POSSIBLY THE NEXT “IT” SUPPLEMENT: BOSWELLIA  I try to stay out of the trend, since it usually causes an influx of false marketing, unsustainable farming/crafting practices, and harm from misuse.  Most “it” supplements are not new, are well used by professional herbalists and other practitioners already, and are now receiving funding to be studied by the evidence-based crowd.  I’m also seeing a lot of info out online about anti-inflammatory herbals, diets, etc.. so that may be a thing to look out for as well.

 

 

 

You Are What You Drink…

Well, not really.  I mean, we are mostly made of water (60%),  but if we drink a bunch of diet coke and sweet tea we don’t turn into those.  Our system is much more efficient, much more complicated than that.  But we do know that our bodies were made to drink lots and lots… and lots of water.

I was browsing around online a few days ago and skimmed over an article ad about drinking only water for (so many.. 30? 60? 100?) days.  I don’t know what it was selling or how spammy the site was, I didn’t click on it.  But I did see it long enough to catch the title, and it reminded me of something.

Last year I took a Holistic Health class and for one week we were required to write down everything we had to eat and drink.  It wasn’t to shame us or guilt us into a specific diet.  It ended up not even graded.  It was an exercise in one important thing: awareness.  You see, we get distracted a lot.  We are almost to the point of constant distraction, just bouncing from task to person to entertainment and back again.  Our lives reflect that in every way.  But what happens when we take a moment to slow down and collect a bit of data?  Not for a specific diet, not for a feeling of control, but just for our own awareness.  We may just change an unhealthy habit or appreciate a good one with a look that lasts longer than a second.

So yesterday I decided to pause and take a picture of everything I drank.  This is actually a step harder for me as I had to lug out my big camera, since my old flip phone does not give me a way to get pictures off of it.  Why it has a camera in the first place I do not know.  Mysteries, I tell you.

 

First thing in the morning, almost every morning, is coffee. Coffee with some type of non-dairy sweetened creamer.  It is delicious. I look forward to it. One cup. (And yes, the handle on this mug is upside down.)

img_8569

Some water to wash that down.  Around 12 oz / 300 ml

img_8570

And right before lunch, what I like to consider my tea prep for the crazy afternoon. A mug of hot Lemon Zinger (a general hibiscus blend) and around 24 oz / 600 ml of Raspberry Zinger to drink cooled.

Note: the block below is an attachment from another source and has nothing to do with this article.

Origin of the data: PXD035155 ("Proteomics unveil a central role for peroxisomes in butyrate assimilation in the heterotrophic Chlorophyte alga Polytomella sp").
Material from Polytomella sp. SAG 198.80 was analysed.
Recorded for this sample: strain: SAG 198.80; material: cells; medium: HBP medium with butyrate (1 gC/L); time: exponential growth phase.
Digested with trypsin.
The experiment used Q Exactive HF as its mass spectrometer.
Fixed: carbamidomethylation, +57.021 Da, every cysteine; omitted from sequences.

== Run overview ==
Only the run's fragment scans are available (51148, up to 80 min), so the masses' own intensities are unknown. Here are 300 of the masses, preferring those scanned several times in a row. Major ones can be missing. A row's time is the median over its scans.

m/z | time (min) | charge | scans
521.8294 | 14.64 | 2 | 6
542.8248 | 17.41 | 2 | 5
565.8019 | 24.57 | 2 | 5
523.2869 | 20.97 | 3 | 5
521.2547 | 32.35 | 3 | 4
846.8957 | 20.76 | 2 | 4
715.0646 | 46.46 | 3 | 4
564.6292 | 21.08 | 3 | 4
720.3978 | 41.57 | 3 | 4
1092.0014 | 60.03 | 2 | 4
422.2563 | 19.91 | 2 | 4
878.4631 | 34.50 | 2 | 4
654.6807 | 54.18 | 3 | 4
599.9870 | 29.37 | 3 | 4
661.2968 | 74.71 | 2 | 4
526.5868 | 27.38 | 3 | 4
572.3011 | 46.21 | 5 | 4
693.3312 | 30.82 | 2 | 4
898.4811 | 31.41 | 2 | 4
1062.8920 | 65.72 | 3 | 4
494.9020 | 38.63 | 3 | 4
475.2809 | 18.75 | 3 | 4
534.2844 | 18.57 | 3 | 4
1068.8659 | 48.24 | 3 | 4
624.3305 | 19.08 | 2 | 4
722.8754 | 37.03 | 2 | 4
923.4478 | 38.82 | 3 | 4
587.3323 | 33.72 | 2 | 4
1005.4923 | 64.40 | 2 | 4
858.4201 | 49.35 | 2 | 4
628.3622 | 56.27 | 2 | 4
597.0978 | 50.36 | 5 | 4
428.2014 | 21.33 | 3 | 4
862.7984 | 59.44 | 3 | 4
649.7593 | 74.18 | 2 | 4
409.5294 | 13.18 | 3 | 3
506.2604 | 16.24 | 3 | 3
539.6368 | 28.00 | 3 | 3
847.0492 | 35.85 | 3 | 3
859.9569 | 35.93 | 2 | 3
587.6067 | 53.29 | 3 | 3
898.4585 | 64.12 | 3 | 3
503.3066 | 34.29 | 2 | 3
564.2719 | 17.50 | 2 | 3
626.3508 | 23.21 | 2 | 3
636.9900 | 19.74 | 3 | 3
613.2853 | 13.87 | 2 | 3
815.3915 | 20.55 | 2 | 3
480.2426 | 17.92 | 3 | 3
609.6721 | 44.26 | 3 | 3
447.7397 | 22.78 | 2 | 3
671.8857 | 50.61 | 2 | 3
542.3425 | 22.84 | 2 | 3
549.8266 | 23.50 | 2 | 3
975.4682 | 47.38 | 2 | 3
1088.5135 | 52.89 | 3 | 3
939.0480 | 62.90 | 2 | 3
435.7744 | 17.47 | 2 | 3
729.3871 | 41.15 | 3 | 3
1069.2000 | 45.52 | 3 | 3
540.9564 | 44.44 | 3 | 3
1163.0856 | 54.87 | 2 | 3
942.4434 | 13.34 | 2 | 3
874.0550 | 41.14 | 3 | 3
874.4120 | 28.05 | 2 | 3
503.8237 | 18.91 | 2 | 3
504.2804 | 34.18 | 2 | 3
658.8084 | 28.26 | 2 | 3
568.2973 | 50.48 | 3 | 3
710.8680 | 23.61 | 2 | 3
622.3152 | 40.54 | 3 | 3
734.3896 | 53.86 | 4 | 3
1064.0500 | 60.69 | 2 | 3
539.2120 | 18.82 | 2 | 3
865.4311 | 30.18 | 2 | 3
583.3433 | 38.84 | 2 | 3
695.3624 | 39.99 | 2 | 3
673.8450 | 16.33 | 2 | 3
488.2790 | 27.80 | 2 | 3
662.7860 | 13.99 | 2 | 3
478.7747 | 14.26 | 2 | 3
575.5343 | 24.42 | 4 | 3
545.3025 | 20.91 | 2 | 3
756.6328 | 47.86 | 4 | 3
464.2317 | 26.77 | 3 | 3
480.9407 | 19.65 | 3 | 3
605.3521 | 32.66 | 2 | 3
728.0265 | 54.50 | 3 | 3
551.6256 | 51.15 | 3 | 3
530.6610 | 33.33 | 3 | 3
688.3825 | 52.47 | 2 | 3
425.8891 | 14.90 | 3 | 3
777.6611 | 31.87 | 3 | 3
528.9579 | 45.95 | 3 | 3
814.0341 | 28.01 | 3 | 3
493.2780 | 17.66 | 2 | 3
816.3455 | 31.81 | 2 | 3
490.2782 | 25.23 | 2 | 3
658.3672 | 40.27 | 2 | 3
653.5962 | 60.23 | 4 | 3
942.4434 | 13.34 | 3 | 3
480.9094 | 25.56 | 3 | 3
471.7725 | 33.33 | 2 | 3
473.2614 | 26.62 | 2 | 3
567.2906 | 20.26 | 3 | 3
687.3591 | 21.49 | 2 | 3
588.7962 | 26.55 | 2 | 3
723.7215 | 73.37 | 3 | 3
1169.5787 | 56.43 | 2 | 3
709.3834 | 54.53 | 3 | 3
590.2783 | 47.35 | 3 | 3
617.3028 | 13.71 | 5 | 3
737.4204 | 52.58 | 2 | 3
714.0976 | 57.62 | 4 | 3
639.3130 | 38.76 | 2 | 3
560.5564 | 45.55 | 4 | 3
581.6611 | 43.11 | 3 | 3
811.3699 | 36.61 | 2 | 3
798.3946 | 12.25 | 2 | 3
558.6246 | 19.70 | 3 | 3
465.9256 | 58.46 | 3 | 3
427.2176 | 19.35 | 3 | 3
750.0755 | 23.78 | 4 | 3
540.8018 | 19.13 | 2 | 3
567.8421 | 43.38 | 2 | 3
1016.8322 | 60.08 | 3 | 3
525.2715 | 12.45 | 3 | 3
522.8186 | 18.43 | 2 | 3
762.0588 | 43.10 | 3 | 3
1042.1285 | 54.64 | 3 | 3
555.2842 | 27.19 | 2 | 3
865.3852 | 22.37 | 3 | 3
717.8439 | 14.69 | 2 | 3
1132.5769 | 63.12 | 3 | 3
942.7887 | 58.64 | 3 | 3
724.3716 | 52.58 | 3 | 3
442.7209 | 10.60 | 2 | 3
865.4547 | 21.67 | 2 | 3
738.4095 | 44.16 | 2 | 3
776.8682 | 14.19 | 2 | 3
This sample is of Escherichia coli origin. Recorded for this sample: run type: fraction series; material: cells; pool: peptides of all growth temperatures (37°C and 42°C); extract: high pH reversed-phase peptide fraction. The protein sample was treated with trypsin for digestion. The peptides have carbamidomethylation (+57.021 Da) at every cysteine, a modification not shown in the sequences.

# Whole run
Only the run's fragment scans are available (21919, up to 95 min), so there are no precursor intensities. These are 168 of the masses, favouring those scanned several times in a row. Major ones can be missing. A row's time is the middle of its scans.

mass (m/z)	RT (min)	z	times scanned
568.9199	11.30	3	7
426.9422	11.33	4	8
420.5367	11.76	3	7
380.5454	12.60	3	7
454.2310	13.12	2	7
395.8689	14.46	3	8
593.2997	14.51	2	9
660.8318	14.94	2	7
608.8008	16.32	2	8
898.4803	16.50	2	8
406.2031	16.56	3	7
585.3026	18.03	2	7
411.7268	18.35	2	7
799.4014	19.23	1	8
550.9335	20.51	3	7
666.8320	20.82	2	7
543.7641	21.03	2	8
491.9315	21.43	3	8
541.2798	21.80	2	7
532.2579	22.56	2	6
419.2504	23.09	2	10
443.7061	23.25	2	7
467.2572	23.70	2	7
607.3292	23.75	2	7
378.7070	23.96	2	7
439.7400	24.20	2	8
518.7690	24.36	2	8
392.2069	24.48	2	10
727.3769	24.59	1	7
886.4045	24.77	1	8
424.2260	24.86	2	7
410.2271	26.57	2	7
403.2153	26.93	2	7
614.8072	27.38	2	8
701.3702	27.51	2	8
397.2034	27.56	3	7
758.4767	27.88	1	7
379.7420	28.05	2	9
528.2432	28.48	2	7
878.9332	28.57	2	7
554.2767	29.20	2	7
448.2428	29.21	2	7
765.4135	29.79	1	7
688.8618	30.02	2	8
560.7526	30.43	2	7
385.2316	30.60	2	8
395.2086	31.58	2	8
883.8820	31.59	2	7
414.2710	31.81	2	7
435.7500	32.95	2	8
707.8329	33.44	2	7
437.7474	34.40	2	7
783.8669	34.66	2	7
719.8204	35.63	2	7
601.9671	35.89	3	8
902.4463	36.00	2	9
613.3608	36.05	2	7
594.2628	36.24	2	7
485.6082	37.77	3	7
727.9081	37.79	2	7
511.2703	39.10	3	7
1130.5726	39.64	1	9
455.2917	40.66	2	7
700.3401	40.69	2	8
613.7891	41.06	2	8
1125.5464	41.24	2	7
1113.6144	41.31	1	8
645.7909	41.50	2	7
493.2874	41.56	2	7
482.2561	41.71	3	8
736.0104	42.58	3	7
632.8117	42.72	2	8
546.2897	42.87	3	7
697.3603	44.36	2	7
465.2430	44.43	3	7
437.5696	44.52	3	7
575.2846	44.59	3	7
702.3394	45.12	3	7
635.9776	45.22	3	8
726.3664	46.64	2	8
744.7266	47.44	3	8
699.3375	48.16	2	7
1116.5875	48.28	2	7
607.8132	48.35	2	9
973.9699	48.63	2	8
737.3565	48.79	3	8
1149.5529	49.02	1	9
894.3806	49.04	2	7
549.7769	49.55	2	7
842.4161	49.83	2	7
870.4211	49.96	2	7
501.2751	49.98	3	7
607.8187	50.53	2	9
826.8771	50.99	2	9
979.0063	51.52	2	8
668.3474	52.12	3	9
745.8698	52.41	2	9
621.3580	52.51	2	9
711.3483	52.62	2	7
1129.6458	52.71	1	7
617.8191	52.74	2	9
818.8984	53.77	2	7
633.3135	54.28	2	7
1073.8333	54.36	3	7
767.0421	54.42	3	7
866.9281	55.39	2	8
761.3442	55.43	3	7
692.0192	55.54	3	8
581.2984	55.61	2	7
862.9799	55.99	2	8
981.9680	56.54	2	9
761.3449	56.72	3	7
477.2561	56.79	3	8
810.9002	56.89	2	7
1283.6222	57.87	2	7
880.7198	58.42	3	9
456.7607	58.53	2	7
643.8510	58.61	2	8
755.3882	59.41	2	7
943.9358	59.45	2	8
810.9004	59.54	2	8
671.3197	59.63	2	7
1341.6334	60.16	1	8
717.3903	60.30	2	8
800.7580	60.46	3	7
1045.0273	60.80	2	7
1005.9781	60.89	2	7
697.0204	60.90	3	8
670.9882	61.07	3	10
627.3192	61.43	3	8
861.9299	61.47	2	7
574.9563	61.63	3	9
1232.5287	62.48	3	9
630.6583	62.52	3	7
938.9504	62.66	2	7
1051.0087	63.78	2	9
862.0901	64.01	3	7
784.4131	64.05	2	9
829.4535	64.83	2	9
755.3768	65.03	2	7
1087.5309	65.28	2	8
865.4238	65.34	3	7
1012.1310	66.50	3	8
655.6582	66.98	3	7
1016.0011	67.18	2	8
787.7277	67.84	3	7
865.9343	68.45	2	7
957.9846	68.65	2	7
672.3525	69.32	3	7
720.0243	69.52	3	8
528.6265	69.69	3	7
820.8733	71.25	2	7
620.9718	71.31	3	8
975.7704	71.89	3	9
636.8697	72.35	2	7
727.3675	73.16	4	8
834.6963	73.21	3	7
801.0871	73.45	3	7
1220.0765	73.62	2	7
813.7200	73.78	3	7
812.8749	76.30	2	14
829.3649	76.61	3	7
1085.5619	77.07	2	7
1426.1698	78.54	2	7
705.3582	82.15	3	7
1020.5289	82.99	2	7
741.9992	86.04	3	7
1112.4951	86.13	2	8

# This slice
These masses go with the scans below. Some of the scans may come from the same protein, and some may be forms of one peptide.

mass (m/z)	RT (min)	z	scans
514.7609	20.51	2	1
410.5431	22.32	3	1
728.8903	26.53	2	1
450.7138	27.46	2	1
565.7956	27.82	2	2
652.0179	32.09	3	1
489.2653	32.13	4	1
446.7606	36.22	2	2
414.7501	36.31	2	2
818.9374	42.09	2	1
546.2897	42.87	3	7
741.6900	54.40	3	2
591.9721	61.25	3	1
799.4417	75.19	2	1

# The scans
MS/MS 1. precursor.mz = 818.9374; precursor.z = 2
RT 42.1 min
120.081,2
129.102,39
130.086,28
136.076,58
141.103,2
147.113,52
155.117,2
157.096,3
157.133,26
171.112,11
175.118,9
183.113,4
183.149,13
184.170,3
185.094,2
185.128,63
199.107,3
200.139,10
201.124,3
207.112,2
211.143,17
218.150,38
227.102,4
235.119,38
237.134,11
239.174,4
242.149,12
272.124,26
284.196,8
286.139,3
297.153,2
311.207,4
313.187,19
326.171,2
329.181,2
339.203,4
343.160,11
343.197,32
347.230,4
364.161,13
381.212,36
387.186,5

img_8571

Then more water around dinner-ish time, the most chaotic time of day, about 24 oz / 600 ml.

img_8578

And a surprise from my husband when he got off work that night.  Yeah, that chocolate milkshake went fast.  He handed it to me on the couch, nursing baby in my lap, and I finished it before that baby could throw up all over me.  It was a great surprise.  I later had to pull the cup out of the trash because I forgot about my picture taking by that time. Unknown ounce size…I think it was a medium.

img_8593

 

So now looking at this with fresh eyes I am happy with my morning hydration.  I get a lot in.  But I would like to drink more in the afternoons.  Maybe mix it up with some flavored seltzer water. Or hot cocoa since it is getting chilly.  And as I am writing this that picture of the empty milkshake cup is taunting me.  So good.  So good.

Try it out.  For a day write down or take a picture of everything you drink.  Don’t change it up. Do exactly as you would normally, no judgement or hesitation.  Then look back the next day and see what you like and what you could change to get more fluids in your body.  You might recognize some interesting patterns.  If anything it will give you a moment to think about what you are drinking and if it is fueling you in the way you want.

Pica & Herbs (A Personal Account)

I just finished my fourth pregnancy, and for the first time in my life I experienced what many call “pregnancy pica”.  Pica loosely translates into someone craving non-food/non-nutritional substances to eat.  The issue spans geography.  It can be experienced by children, the mentally handicapped, the elderly, the pregnant, and the iron-deficient.  It is experienced for a lifetime or a season.  There are correlations, but not definite causation.

I first noticed it when I would put laundry detergent in the washer.  For some reason the strong scent brought out a type of craving impulse.  I did not exactly want to eat the detergent, but I did notice the scent gave off a distinct internal signal.  I felt it deep within my gut.  It was a similar feeling as to when I nurse, I get the urge to drink water.  My mouth does not go dry, for I do not experience any symptoms of dehydration. I am not dehydrated at all.  But I feel it in my gut, this deep craving for a glass of water.  I could point it to the microbiome, which is where my mind goes, but I am untrained to share such knowledge if there was any to begin with.